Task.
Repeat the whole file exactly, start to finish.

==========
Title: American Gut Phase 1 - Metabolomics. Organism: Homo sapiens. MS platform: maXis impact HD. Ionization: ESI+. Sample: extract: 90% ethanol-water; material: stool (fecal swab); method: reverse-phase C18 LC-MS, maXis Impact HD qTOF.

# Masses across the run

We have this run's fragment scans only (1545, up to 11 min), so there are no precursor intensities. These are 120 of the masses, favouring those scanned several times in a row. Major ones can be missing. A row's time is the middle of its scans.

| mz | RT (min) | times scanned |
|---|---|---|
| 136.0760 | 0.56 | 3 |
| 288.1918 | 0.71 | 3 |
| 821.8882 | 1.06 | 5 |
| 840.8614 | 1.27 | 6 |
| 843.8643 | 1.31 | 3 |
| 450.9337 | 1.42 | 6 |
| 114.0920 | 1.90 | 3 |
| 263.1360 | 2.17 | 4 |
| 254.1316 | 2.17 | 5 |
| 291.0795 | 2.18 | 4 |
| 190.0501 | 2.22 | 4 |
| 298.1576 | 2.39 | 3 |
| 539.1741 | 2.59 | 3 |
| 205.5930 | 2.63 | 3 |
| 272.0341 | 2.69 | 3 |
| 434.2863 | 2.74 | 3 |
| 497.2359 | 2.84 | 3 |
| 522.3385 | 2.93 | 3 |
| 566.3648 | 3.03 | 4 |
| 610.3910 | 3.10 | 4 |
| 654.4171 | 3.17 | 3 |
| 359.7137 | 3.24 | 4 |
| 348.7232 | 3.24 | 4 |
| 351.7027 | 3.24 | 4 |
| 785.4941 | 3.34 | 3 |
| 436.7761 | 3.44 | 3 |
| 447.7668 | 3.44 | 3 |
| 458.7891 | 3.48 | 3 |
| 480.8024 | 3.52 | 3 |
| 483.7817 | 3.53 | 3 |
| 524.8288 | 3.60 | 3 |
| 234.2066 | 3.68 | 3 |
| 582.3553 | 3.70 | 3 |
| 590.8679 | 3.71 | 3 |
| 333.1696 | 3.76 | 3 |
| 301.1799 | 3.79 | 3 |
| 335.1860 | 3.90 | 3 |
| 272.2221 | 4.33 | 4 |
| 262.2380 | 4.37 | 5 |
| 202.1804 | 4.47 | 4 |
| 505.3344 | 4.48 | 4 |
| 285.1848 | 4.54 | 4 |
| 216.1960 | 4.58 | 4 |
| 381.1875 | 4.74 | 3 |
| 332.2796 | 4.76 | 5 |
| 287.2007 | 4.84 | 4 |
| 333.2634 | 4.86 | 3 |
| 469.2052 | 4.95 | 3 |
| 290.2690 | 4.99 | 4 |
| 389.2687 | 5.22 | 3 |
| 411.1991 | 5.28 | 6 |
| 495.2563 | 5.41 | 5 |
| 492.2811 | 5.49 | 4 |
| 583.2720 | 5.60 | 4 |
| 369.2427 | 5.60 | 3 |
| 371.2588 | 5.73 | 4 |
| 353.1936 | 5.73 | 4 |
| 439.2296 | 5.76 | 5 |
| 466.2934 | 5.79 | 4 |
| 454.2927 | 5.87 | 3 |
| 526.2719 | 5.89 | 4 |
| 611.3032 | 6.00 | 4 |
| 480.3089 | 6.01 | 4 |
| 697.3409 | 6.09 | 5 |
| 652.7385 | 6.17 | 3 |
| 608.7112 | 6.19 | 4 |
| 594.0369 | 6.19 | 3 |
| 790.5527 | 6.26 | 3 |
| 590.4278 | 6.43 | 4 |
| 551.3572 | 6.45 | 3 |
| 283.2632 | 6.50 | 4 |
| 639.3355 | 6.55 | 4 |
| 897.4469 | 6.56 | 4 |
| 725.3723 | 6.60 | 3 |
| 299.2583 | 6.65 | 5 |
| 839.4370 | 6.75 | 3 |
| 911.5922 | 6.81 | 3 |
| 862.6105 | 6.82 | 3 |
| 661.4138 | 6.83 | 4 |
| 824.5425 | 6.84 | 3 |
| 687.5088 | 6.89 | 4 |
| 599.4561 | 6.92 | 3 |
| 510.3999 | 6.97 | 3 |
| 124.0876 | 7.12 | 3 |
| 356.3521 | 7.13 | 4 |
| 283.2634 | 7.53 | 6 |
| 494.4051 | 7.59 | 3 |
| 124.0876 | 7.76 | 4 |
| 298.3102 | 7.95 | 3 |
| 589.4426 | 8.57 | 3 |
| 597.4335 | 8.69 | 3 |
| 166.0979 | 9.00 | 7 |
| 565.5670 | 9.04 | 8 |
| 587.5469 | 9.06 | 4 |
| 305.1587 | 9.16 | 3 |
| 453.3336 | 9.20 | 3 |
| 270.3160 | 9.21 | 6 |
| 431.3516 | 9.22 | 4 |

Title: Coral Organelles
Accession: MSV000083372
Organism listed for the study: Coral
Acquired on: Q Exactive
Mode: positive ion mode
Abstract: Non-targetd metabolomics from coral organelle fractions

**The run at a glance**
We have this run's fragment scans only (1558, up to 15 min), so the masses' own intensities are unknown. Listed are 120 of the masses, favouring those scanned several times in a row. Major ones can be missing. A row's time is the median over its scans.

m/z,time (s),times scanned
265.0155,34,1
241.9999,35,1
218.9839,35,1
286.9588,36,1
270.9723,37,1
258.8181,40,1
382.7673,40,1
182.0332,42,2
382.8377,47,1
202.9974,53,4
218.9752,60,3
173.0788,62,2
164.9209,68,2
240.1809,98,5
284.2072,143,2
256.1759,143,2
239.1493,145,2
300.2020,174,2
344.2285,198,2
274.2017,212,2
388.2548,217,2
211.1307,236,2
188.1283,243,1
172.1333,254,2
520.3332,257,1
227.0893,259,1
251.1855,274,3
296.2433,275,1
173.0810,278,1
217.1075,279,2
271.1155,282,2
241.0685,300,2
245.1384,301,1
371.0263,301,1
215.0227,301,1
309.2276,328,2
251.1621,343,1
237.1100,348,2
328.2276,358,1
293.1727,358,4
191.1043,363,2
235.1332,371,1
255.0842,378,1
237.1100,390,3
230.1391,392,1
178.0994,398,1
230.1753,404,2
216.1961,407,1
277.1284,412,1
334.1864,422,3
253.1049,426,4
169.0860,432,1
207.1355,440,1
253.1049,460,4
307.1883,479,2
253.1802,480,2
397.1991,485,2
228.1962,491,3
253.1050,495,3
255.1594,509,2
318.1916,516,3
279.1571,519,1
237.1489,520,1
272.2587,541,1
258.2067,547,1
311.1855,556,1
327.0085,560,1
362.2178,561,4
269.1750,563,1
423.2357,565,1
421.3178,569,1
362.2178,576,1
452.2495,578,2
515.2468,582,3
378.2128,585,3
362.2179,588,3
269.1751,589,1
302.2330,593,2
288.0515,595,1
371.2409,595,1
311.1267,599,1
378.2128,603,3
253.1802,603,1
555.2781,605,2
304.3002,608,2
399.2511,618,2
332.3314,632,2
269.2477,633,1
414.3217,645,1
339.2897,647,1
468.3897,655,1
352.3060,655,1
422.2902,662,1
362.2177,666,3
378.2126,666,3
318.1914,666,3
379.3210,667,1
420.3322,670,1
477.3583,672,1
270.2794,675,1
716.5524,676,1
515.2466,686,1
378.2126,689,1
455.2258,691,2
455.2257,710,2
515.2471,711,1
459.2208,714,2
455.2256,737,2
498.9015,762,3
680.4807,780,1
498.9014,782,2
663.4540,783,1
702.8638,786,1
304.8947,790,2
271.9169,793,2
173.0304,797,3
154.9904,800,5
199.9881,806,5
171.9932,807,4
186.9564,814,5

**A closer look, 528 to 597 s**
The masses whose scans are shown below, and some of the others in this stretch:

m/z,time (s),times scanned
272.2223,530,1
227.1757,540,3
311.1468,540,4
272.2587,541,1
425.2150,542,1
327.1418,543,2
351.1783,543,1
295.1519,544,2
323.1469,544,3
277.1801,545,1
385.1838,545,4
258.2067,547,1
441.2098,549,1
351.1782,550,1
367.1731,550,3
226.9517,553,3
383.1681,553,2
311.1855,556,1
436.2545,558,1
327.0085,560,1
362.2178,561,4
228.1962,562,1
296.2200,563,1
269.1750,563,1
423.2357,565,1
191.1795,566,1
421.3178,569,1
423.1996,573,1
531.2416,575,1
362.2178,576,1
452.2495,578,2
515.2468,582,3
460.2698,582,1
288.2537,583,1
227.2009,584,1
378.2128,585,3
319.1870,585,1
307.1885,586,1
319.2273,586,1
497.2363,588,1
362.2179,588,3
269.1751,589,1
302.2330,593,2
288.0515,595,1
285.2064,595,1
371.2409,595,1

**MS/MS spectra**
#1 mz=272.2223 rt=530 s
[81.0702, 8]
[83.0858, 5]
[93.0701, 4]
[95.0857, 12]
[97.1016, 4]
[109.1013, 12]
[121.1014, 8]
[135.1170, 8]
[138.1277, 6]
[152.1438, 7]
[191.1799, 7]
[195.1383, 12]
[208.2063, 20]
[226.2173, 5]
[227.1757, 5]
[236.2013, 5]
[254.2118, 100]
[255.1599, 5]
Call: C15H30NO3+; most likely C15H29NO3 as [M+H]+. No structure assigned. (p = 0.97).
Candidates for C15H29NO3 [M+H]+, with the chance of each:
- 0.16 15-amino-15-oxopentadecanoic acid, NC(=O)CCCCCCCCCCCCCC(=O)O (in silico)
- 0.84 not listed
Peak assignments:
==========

Title: American Gut Phase 1 - Metabolomics. Organism: Homo sapiens. MS platform: maXis impact HD. Ionization: ESI+. Sample: extract: 90% ethanol-water; material: stool (fecal swab); method: reverse-phase C18 LC-MS, maXis Impact HD qTOF.

# Masses across the run

We have this run's fragment scans only (1545, up to 11 min), so there are no precursor intensities. These are 120 of the masses, favouring those scanned several times in a row. Major ones can be missing. A row's time is the middle of its scans.

| mz | RT (min) | times scanned |
|---|---|---|
| 136.0760 | 0.56 | 3 |
| 288.1918 | 0.71 | 3 |
| 821.8882 | 1.06 | 5 |
| 840.8614 | 1.27 | 6 |
| 843.8643 | 1.31 | 3 |
| 450.9337 | 1.42 | 6 |
| 114.0920 | 1.90 | 3 |
| 263.1360 | 2.17 | 4 |
| 254.1316 | 2.17 | 5 |
| 291.0795 | 2.18 | 4 |
| 190.0501 | 2.22 | 4 |
| 298.1576 | 2.39 | 3 |
| 539.1741 | 2.59 | 3 |
| 205.5930 | 2.63 | 3 |
| 272.0341 | 2.69 | 3 |
| 434.2863 | 2.74 | 3 |
| 497.2359 | 2.84 | 3 |
| 522.3385 | 2.93 | 3 |
| 566.3648 | 3.03 | 4 |
| 610.3910 | 3.10 | 4 |
| 654.4171 | 3.17 | 3 |
| 359.7137 | 3.24 | 4 |
| 348.7232 | 3.24 | 4 |
| 351.7027 | 3.24 | 4 |
| 785.4941 | 3.34 | 3 |
| 436.7761 | 3.44 | 3 |
| 447.7668 | 3.44 | 3 |
| 458.7891 | 3.48 | 3 |
| 480.8024 | 3.52 | 3 |
| 483.7817 | 3.53 | 3 |
| 524.8288 | 3.60 | 3 |
| 234.2066 | 3.68 | 3 |
| 582.3553 | 3.70 | 3 |
| 590.8679 | 3.71 | 3 |
| 333.1696 | 3.76 | 3 |
| 301.1799 | 3.79 | 3 |
| 335.1860 | 3.90 | 3 |
| 272.2221 | 4.33 | 4 |
| 262.2380 | 4.37 | 5 |
| 202.1804 | 4.47 | 4 |
| 505.3344 | 4.48 | 4 |
| 285.1848 | 4.54 | 4 |
| 216.1960 | 4.58 | 4 |
| 381.1875 | 4.74 | 3 |
| 332.2796 | 4.76 | 5 |
| 287.2007 | 4.84 | 4 |
| 333.2634 | 4.86 | 3 |
| 469.2052 | 4.95 | 3 |
| 290.2690 | 4.99 | 4 |
| 389.2687 | 5.22 | 3 |
| 411.1991 | 5.28 | 6 |
| 495.2563 | 5.41 | 5 |
| 492.2811 | 5.49 | 4 |
| 583.2720 | 5.60 | 4 |
| 369.2427 | 5.60 | 3 |
| 371.2588 | 5.73 | 4 |
| 353.1936 | 5.73 | 4 |
| 439.2296 | 5.76 | 5 |
| 466.2934 | 5.79 | 4 |
| 454.2927 | 5.87 | 3 |
| 526.2719 | 5.89 | 4 |
| 611.3032 | 6.00 | 4 |
| 480.3089 | 6.01 | 4 |
| 697.3409 | 6.09 | 5 |
| 652.7385 | 6.17 | 3 |
| 608.7112 | 6.19 | 4 |
| 594.0369 | 6.19 | 3 |
| 790.5527 | 6.26 | 3 |
| 590.4278 | 6.43 | 4 |
| 551.3572 | 6.45 | 3 |
| 283.2632 | 6.50 | 4 |
| 639.3355 | 6.55 | 4 |
| 897.4469 | 6.56 | 4 |
| 725.3723 | 6.60 | 3 |
| 299.2583 | 6.65 | 5 |
| 839.4370 | 6.75 | 3 |
| 911.5922 | 6.81 | 3 |
| 862.6105 | 6.82 | 3 |
| 661.4138 | 6.83 | 4 |
| 824.5425 | 6.84 | 3 |
| 687.5088 | 6.89 | 4 |
| 599.4561 | 6.92 | 3 |
| 510.3999 | 6.97 | 3 |
| 124.0876 | 7.12 | 3 |
| 356.3521 | 7.13 | 4 |
| 283.2634 | 7.53 | 6 |
| 494.4051 | 7.59 | 3 |
| 124.0876 | 7.76 | 4 |
| 298.3102 | 7.95 | 3 |
| 589.4426 | 8.57 | 3 |
| 597.4335 | 8.69 | 3 |
| 166.0979 | 9.00 | 7 |
| 565.5670 | 9.04 | 8 |
| 587.5469 | 9.06 | 4 |
| 305.1587 | 9.16 | 3 |
| 453.3336 | 9.20 | 3 |
| 270.3160 | 9.21 | 6 |
| 431.3516 | 9.22 | 4 |

Title: Coral Organelles
Accession: MSV000083372
Organism listed for the study: Coral
Acquired on: Q Exactive
Mode: positive ion mode
Abstract: Non-targetd metabolomics from coral organelle fractions

**The run at a glance**
We have this run's fragment scans only (1558, up to 15 min), so the masses' own intensities are unknown. Listed are 120 of the masses, favouring those scanned several times in a row. Major ones can be missing. A row's time is the median over its scans.

m/z,time (s),times scanned
265.0155,34,1
241.9999,35,1
218.9839,35,1
286.9588,36,1
270.9723,37,1
258.8181,40,1
382.7673,40,1
182.0332,42,2
382.8377,47,1
202.9974,53,4
218.9752,60,3
173.0788,62,2
164.9209,68,2
240.1809,98,5
284.2072,143,2
256.1759,143,2
239.1493,145,2
300.2020,174,2
344.2285,198,2
274.2017,212,2
388.2548,217,2
211.1307,236,2
188.1283,243,1
172.1333,254,2
520.3332,257,1
227.0893,259,1
251.1855,274,3
296.2433,275,1
173.0810,278,1
217.1075,279,2
271.1155,282,2
241.0685,300,2
245.1384,301,1
371.0263,301,1
215.0227,301,1
309.2276,328,2
251.1621,343,1
237.1100,348,2
328.2276,358,1
293.1727,358,4
191.1043,363,2
235.1332,371,1
255.0842,378,1
237.1100,390,3
230.1391,392,1
178.0994,398,1
230.1753,404,2
216.1961,407,1
277.1284,412,1
334.1864,422,3
253.1049,426,4
169.0860,432,1
207.1355,440,1
253.1049,460,4
307.1883,479,2
253.1802,480,2
397.1991,485,2
228.1962,491,3
253.1050,495,3
255.1594,509,2
318.1916,516,3
279.1571,519,1
237.1489,520,1
272.2587,541,1
258.2067,547,1
311.1855,556,1
327.0085,560,1
362.2178,561,4
269.1750,563,1
423.2357,565,1
421.3178,569,1
362.2178,576,1
452.2495,578,2
515.2468,582,3
378.2128,585,3
362.2179,588,3
269.1751,589,1
302.2330,593,2
288.0515,595,1
371.2409,595,1
311.1267,599,1
378.2128,603,3
253.1802,603,1
555.2781,605,2
304.3002,608,2
399.2511,618,2
332.3314,632,2
269.2477,633,1
414.3217,645,1
339.2897,647,1
468.3897,655,1
352.3060,655,1
422.2902,662,1
362.2177,666,3
378.2126,666,3
318.1914,666,3
379.3210,667,1
420.3322,670,1
477.3583,672,1
270.2794,675,1
716.5524,676,1
515.2466,686,1
378.2126,689,1
455.2258,691,2
455.2257,710,2
515.2471,711,1
459.2208,714,2
455.2256,737,2
498.9015,762,3
680.4807,780,1
498.9014,782,2
663.4540,783,1
702.8638,786,1
304.8947,790,2
271.9169,793,2
173.0304,797,3
154.9904,800,5
199.9881,806,5
171.9932,807,4
186.9564,814,5

**A closer look, 528 to 597 s**
The masses whose scans are shown below, and some of the others in this stretch:

m/z,time (s),times scanned
272.2223,530,1
227.1757,540,3
311.1468,540,4
272.2587,541,1
425.2150,542,1
327.1418,543,2
351.1783,543,1
295.1519,544,2
323.1469,544,3
277.1801,545,1
385.1838,545,4
258.2067,547,1
441.2098,549,1
351.1782,550,1
367.1731,550,3
226.9517,553,3
383.1681,553,2
311.1855,556,1
436.2545,558,1
327.0085,560,1
362.2178,561,4
228.1962,562,1
296.2200,563,1
269.1750,563,1
423.2357,565,1
191.1795,566,1
421.3178,569,1
423.1996,573,1
531.2416,575,1
362.2178,576,1
452.2495,578,2
515.2468,582,3
460.2698,582,1
288.2537,583,1
227.2009,584,1
378.2128,585,3
319.1870,585,1
307.1885,586,1
319.2273,586,1
497.2363,588,1
362.2179,588,3
269.1751,589,1
302.2330,593,2
288.0515,595,1
285.2064,595,1
371.2409,595,1

**MS/MS spectra**
#1 mz=272.2223 rt=530 s
[81.0702, 8]
[83.0858, 5]
[93.0701, 4]
[95.0857, 12]
[97.1016, 4]
[109.1013, 12]
[121.1014, 8]
[135.1170, 8]
[138.1277, 6]
[152.1438, 7]
[191.1799, 7]
[195.1383, 12]
[208.2063, 20]
[226.2173, 5]
[227.1757, 5]
[236.2013, 5]
[254.2118, 100]
[255.1599, 5]
Call: C15H30NO3+; most likely C15H29NO3 as [M+H]+. No structure assigned. (p = 0.97).
Candidates for C15H29NO3 [M+H]+, with the chance of each:
- 0.16 15-amino-15-oxopentadecanoic acid, NC(=O)CCCCCCCCCCCCCC(=O)O (in silico)
- 0.84 not listed
Peak assignments: